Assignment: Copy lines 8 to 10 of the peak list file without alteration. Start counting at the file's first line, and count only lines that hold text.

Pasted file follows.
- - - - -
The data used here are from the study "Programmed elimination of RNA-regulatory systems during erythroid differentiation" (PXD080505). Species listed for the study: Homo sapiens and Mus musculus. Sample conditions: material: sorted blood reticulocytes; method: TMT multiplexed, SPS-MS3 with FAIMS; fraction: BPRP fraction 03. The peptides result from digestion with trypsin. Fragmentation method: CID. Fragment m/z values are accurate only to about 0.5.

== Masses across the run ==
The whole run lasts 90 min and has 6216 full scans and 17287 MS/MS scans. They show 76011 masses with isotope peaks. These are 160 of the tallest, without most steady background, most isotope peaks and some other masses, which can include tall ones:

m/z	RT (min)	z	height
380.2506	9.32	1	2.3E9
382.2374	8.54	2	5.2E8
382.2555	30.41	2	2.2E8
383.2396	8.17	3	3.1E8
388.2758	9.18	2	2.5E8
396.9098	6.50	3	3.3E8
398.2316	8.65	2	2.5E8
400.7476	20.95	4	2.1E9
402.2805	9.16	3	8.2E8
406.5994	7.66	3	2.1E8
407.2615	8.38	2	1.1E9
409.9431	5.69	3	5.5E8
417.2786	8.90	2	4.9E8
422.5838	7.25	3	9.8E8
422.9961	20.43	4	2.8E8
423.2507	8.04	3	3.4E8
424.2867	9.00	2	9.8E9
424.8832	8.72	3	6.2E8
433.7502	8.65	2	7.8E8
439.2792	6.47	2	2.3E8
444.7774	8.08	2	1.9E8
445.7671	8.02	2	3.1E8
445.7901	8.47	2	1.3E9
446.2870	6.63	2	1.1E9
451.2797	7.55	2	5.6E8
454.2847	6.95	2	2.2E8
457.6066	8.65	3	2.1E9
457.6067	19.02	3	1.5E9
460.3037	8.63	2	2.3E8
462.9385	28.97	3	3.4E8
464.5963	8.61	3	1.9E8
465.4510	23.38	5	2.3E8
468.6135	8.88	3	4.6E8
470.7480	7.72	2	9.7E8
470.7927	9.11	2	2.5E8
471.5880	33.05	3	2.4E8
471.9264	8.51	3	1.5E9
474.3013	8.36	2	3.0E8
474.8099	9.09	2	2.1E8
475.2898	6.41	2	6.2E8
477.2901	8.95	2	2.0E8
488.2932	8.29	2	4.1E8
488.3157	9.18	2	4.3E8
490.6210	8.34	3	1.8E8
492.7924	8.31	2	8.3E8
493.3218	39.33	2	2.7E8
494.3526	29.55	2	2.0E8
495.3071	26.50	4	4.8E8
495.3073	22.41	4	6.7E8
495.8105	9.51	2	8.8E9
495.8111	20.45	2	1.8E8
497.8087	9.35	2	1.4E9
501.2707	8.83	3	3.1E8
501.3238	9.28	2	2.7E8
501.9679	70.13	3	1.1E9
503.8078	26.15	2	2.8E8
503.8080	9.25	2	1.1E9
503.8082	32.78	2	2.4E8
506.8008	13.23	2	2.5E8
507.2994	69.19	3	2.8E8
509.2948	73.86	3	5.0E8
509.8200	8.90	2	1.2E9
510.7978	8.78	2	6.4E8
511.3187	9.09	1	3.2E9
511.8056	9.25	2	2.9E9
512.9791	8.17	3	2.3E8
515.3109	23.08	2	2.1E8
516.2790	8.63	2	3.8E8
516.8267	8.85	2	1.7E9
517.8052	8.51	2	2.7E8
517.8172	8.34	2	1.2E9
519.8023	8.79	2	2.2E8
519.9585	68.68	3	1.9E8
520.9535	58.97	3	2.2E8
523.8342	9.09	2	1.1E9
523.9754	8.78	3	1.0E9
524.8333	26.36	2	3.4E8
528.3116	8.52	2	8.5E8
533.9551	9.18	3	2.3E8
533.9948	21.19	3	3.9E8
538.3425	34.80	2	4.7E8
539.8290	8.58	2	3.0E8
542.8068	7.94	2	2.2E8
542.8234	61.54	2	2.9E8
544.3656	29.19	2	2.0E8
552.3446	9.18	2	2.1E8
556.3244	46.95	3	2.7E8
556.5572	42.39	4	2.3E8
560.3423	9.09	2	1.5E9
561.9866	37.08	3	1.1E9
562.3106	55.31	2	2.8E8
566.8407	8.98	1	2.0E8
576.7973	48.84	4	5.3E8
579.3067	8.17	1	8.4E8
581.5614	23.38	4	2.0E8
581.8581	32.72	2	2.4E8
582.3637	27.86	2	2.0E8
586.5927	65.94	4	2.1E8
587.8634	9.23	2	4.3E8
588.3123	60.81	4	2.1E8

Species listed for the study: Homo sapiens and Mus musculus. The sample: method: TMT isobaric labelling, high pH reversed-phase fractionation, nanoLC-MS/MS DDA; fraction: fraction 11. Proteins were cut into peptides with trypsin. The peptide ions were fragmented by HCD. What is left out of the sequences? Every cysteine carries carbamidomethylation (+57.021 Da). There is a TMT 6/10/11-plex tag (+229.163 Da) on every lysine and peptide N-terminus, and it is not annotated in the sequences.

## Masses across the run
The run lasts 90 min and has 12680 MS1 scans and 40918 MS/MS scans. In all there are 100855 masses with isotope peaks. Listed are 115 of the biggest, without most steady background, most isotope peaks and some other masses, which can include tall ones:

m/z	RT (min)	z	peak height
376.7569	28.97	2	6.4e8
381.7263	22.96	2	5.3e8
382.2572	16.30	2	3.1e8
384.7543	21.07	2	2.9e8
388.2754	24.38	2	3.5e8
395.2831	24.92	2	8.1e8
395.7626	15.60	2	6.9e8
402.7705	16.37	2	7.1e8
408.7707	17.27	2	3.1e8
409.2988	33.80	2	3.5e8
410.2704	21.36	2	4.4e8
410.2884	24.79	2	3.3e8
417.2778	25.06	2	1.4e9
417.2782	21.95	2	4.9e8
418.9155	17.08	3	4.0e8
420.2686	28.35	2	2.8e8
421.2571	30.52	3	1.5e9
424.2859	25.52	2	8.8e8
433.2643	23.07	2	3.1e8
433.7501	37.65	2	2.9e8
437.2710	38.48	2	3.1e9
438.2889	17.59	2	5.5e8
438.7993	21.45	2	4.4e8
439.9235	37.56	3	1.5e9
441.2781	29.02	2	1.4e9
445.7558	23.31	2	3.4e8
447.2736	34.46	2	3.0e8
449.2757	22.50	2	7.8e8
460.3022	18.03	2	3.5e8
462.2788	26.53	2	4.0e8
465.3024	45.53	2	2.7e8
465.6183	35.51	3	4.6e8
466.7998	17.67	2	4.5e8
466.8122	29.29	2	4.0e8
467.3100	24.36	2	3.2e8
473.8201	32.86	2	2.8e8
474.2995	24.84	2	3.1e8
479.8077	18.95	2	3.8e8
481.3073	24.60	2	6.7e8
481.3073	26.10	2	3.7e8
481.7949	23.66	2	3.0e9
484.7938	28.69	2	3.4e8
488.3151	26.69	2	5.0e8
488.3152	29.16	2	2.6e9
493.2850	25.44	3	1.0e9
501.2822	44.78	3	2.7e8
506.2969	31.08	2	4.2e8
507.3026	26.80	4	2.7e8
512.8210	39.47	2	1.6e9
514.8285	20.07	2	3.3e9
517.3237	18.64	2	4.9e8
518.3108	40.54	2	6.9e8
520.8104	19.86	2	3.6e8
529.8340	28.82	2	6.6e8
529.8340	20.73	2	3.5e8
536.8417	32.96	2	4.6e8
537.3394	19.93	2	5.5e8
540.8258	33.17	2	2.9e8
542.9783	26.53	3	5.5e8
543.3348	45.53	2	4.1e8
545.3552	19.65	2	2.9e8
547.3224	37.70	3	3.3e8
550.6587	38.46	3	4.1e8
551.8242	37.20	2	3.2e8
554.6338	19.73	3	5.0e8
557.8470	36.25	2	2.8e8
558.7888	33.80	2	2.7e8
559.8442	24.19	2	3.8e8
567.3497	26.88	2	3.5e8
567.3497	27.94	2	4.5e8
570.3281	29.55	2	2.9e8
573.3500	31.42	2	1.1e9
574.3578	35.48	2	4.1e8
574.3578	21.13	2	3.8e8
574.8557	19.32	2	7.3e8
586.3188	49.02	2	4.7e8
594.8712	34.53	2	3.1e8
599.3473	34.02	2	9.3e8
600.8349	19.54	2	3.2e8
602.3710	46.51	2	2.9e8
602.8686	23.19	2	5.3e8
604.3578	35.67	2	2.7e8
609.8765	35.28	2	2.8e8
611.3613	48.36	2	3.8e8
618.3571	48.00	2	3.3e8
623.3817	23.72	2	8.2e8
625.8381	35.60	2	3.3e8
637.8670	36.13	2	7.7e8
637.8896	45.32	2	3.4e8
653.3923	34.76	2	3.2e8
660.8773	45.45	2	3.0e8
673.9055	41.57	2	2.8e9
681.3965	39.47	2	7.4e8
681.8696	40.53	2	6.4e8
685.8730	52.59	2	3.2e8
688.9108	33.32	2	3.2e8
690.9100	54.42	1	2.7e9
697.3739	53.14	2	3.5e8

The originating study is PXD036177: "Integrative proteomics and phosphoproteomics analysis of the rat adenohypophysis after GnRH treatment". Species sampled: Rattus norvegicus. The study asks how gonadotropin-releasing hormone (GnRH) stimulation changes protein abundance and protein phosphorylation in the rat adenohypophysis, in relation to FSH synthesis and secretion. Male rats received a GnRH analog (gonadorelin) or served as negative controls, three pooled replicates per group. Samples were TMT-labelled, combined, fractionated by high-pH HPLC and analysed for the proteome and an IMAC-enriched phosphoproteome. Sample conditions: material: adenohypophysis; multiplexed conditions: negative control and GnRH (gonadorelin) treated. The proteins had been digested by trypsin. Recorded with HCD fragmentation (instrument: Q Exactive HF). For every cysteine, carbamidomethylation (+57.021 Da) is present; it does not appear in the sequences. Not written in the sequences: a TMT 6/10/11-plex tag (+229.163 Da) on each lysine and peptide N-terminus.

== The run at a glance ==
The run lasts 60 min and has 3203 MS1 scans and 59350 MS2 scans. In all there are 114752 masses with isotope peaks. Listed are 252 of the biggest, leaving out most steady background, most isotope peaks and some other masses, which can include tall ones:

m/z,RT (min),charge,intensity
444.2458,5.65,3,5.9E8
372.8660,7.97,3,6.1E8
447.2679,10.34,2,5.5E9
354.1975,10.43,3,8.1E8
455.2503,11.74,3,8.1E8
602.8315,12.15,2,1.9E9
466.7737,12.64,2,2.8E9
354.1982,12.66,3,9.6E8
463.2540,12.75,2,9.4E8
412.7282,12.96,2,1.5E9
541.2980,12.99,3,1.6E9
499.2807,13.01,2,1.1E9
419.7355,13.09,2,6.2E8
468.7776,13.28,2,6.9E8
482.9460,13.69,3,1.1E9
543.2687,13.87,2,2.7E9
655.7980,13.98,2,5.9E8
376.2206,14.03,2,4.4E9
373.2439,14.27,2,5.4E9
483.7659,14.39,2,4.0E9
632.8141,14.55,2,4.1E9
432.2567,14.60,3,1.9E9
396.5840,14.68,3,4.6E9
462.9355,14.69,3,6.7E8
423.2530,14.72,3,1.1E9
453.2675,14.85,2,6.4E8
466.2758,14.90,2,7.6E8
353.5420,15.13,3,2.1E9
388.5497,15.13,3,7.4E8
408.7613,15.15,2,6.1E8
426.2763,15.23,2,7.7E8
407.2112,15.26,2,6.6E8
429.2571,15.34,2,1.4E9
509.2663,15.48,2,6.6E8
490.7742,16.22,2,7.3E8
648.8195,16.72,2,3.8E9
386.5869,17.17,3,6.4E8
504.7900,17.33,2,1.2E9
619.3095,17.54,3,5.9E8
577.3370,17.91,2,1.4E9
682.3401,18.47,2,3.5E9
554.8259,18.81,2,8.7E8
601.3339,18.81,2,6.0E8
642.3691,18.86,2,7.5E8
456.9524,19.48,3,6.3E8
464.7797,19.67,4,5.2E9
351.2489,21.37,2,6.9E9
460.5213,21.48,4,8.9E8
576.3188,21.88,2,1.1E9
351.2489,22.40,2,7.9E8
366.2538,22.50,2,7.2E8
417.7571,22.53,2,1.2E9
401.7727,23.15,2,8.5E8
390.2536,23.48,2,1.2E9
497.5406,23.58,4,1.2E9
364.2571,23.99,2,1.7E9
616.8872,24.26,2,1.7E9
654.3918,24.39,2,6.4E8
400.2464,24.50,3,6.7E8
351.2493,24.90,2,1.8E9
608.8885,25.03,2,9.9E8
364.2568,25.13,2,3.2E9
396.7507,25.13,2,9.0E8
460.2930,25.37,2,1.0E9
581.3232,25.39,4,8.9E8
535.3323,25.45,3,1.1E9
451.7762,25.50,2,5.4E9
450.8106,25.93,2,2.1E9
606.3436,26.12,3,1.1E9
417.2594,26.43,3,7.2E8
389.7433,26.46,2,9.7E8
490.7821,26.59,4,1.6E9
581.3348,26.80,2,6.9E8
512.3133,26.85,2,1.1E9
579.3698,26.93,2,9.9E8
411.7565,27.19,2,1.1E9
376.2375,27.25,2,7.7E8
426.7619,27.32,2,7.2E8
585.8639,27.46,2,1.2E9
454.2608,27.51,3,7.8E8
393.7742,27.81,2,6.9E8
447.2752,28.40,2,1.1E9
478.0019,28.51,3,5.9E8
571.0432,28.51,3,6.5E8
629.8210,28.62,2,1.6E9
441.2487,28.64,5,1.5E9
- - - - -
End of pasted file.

383.2396	8.17	3	3.1E8
388.2758	9.18	2	2.5E8
396.9098	6.50	3	3.3E8